WithersRavenel, Surveying, Planning, Engineering and Landscape Architecture
WithersRavenel’s comprehensive land development, water resources, surveying and construction management services enabled Holly Springs to create a beautiful new center for the community that will attract new growth and add to the vibrancy of the Town for years to come.
For more than two decades, the 62-acre tract of land between North Main Street and the NC 55 Bypass was owned by Wake County and designated for use as a fill-dirt mining site for the South Wake Landfill. Leaders in the Town of Holly Springs, concerned about the amount of heavy machinery, dust, noise, and traffic that would be generated by the excavation and placement operations, sought an alternative use for the site that would leverage its location along a primary route into downtown. In early 2012, Town staff approached the County about selling the site to the Parks & Recreation Department.
This project has been near and dear to town leadership and the entire community from the beginning. WithersRavenel understood our vision for placemaking here in Holly Springs, and they've come through for us at every stage of the project. We're grateful for their expertise and professionalism.
Town of Holly Springs
After purchasing approximately 42 acres of the borrow site—leaving about 20 acres on the northern portion of the tract for a potential future school—the Town needed a planning and engineering partner to help realize its vision for a multi-use sports and park complex. With expertise in turnkey land development, WithersRavenel brought the technical acumen and keen eye for placemaking necessary to create a community treasure. The firm led a design team that included national baseball stadium architects, traffic engineers, and retaining wall specialists to ensure each element of the complex met rigorous design standards and integrated seamlessly with the other elements of the facility and surrounding area.
The complex supports a variety of youth and adult athletic programs, including baseball, softball, soccer, tennis, and lacrosse, and is the home to the Holly Springs Salamanders, a Coastal Plains League summer collegiate baseball team. The complex also offers space and equipment rentals and hosts concerts and events to bring residents and visitors together.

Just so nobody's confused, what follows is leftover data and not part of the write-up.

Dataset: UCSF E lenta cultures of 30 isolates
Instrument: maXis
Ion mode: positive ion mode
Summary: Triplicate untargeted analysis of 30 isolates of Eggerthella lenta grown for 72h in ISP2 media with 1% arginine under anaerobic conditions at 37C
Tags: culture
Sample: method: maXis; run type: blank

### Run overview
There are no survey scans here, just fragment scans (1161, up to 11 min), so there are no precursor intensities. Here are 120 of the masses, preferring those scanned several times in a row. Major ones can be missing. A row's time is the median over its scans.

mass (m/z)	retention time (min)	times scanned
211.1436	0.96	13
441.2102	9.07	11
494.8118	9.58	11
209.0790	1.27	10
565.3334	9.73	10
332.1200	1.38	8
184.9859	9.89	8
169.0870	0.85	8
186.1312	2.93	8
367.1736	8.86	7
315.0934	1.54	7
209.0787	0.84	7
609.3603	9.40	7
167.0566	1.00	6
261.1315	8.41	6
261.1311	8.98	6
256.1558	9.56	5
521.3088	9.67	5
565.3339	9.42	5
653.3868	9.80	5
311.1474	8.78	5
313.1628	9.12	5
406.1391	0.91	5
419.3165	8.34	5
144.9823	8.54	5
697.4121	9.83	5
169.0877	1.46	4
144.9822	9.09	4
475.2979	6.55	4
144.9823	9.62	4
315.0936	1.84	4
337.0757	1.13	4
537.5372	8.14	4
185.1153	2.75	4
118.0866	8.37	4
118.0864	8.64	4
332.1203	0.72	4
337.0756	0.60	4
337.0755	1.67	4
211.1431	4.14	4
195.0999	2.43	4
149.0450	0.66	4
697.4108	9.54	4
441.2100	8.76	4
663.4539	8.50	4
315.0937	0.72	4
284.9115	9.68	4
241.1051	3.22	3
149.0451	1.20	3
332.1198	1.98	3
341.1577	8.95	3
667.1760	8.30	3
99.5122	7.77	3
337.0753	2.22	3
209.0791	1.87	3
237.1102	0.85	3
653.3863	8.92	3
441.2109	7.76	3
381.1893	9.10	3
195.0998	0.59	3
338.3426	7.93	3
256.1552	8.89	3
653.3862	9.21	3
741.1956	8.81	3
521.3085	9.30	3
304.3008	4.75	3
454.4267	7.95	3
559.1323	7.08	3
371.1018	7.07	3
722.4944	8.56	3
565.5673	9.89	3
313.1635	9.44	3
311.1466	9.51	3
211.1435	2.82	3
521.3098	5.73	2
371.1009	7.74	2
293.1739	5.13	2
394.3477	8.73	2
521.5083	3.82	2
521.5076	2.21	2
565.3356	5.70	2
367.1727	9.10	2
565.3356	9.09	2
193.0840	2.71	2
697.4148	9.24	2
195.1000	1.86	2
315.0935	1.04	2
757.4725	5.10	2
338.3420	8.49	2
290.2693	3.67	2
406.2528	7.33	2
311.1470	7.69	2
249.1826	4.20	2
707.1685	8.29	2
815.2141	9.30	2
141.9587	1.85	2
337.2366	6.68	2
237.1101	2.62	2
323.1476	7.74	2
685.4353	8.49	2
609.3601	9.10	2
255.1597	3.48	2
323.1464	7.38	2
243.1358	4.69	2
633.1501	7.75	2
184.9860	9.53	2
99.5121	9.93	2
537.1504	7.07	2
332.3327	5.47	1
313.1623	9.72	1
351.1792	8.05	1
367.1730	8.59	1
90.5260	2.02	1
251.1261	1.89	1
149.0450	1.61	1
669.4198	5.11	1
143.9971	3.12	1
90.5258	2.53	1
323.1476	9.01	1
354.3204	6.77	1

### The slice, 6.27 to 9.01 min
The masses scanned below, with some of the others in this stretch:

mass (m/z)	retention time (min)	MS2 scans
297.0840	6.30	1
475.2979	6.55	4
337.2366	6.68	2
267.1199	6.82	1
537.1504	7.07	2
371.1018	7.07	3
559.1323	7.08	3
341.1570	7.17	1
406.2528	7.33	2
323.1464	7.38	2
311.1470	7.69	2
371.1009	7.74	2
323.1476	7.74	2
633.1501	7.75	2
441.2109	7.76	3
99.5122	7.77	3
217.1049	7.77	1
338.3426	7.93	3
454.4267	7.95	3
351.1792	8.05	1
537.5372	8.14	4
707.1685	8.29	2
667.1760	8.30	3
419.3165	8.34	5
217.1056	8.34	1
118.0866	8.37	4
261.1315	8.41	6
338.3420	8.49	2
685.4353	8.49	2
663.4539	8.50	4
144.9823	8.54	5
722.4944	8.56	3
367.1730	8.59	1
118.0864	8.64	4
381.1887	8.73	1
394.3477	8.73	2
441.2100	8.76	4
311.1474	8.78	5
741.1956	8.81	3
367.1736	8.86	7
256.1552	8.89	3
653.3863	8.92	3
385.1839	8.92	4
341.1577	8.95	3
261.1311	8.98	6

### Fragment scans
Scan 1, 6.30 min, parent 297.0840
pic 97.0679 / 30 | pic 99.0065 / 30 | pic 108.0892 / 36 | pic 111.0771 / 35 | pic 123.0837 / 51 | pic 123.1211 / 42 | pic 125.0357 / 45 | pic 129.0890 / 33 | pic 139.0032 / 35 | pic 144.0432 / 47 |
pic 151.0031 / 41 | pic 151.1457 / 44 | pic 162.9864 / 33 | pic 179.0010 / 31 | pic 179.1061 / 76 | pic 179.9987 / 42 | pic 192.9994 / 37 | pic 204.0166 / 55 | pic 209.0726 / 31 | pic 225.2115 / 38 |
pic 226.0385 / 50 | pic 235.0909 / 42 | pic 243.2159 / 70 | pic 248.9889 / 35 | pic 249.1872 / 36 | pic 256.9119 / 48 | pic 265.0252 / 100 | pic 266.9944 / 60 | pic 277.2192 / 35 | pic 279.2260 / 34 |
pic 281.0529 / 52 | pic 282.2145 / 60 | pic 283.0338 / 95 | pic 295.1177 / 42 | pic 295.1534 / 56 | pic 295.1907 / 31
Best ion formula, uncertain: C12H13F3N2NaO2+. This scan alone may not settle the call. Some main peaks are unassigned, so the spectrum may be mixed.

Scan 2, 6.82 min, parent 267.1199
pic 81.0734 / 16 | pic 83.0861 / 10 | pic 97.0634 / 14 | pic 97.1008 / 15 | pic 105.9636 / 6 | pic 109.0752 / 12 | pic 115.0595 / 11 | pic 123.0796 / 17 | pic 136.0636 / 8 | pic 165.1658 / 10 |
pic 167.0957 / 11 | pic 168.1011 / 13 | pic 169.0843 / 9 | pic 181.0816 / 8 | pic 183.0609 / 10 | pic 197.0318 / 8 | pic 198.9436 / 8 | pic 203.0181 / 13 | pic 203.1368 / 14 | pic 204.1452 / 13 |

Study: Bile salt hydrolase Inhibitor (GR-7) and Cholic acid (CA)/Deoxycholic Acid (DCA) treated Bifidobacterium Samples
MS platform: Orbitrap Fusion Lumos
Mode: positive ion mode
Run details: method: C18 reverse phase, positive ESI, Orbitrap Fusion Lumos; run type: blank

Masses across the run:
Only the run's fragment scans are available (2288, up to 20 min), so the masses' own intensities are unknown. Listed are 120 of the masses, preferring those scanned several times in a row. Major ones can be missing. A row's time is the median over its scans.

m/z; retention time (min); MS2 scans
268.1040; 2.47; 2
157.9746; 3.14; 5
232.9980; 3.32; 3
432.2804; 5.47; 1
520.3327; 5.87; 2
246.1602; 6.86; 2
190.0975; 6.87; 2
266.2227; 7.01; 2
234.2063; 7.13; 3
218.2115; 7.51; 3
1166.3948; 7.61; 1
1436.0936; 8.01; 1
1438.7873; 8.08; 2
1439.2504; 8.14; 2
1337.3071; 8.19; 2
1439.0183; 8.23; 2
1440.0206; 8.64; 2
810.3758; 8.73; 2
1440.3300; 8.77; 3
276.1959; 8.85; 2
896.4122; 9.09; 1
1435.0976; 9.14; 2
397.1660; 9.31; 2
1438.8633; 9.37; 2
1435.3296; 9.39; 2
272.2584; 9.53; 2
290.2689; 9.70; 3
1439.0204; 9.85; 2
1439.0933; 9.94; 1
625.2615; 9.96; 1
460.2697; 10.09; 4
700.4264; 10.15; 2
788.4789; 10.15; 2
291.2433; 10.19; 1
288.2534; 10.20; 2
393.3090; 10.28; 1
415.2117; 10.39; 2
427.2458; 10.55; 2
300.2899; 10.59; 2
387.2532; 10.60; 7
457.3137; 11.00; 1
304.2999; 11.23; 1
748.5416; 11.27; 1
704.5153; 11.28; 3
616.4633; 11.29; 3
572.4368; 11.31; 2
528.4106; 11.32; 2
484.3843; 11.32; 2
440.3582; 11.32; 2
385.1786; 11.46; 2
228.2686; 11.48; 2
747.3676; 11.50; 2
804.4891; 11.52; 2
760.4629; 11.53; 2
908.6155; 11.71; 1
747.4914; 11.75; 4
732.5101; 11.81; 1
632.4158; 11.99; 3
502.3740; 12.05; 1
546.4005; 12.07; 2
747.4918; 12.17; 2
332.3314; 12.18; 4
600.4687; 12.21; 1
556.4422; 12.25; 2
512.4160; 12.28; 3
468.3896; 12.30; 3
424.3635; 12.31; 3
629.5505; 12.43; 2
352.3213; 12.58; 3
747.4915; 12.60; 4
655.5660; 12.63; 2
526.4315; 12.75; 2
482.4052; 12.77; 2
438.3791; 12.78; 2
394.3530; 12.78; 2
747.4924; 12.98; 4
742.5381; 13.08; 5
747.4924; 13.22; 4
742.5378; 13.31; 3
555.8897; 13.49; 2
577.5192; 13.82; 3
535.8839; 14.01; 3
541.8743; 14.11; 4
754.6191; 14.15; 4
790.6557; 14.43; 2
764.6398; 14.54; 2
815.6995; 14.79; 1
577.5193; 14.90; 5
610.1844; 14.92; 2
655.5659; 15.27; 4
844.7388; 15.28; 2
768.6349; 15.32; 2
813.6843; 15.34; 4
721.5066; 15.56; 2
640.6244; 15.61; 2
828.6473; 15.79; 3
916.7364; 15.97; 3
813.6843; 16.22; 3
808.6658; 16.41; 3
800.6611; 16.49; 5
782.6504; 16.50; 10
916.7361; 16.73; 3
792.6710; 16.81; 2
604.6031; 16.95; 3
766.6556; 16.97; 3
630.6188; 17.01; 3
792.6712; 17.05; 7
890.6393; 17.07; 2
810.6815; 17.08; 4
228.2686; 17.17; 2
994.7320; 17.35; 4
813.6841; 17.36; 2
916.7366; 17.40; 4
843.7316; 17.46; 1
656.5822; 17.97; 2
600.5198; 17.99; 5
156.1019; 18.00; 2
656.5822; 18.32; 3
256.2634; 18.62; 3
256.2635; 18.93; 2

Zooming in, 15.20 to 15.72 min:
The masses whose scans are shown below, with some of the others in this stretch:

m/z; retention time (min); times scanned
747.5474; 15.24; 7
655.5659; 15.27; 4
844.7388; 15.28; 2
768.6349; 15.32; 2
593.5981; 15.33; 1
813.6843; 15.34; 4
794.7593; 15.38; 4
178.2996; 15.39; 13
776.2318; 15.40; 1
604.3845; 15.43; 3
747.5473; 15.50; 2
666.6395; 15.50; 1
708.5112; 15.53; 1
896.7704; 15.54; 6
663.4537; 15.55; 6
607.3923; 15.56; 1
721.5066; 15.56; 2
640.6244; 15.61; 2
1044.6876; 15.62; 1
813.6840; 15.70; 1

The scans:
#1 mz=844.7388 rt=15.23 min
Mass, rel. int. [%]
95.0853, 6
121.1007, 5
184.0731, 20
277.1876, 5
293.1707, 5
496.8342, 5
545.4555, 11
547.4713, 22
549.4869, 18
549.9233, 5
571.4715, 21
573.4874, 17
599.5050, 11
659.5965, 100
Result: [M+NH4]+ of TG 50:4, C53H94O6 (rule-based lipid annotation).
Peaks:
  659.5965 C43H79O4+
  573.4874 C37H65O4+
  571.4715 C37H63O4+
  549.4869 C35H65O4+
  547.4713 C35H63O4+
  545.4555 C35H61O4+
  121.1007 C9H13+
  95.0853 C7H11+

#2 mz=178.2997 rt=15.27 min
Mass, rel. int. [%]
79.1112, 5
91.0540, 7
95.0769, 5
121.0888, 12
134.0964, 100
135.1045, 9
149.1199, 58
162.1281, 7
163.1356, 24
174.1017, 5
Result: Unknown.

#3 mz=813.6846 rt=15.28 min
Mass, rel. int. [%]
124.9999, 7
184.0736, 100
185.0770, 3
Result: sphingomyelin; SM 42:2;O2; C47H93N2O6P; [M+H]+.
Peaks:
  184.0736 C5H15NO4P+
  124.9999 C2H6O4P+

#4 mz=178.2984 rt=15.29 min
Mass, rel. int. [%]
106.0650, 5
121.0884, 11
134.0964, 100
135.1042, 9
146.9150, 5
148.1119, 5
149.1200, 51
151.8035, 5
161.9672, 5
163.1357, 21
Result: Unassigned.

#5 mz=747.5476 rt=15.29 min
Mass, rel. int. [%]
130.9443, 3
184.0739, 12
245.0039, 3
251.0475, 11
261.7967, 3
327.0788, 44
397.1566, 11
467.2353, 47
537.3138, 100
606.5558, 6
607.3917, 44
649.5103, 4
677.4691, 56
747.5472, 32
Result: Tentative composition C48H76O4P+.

An undeveloped tract like the North Main site is a vital part of the environment: its permeability allows runoff to infiltrate rather than gathering on the surface. Instead of simply paving over the tract, which would disrupt this function and could result in reduced water quality and flooding, WithersRavenel developed an innovative stormwater management system that uses the artificial turf fields as stormwater Best Management Practices (BMPs). During rainfall, water penetrates the turf, which acts as a filter, and collects in an underground gravel retention area; the majority of these underdrains discharge to a stormwater detention pond that serves other portions of the site, while the underdrain for the multisport field discharges to a level spreader and filter strip. WithersRavenel also designed the complex to minimize impacts to the Town of Holly Springs’ Cape Fear riparian buffers.
The built environment also played a substantial role in the design. By coordinating with the North Carolina Department of Transportation (NCDOT), WithersRavenel was able to accommodate the future widening of North Main Street as well as a proposed superstreet connection between North Main Street and the NC 55 Bypass. This foresight will allow the NCDOT to make traffic improvements that alleviate congestion without sacrificing any of the new facilities or requiring costly redesigns to the planned roadways.
In addition, WithersRavenel designed an underpass through a highway culvert to allow pedestrians and cyclists on the greenway adjacent to the site to safely cross under North Main Street. This structure, which was designed to minimize impacts to the surrounding area, represents the harmony between manmade and natural landscapes that is present throughout the complex.
Construction of the North Main Athletic Complex was completed the summer of 2015 at a cost of $19 million.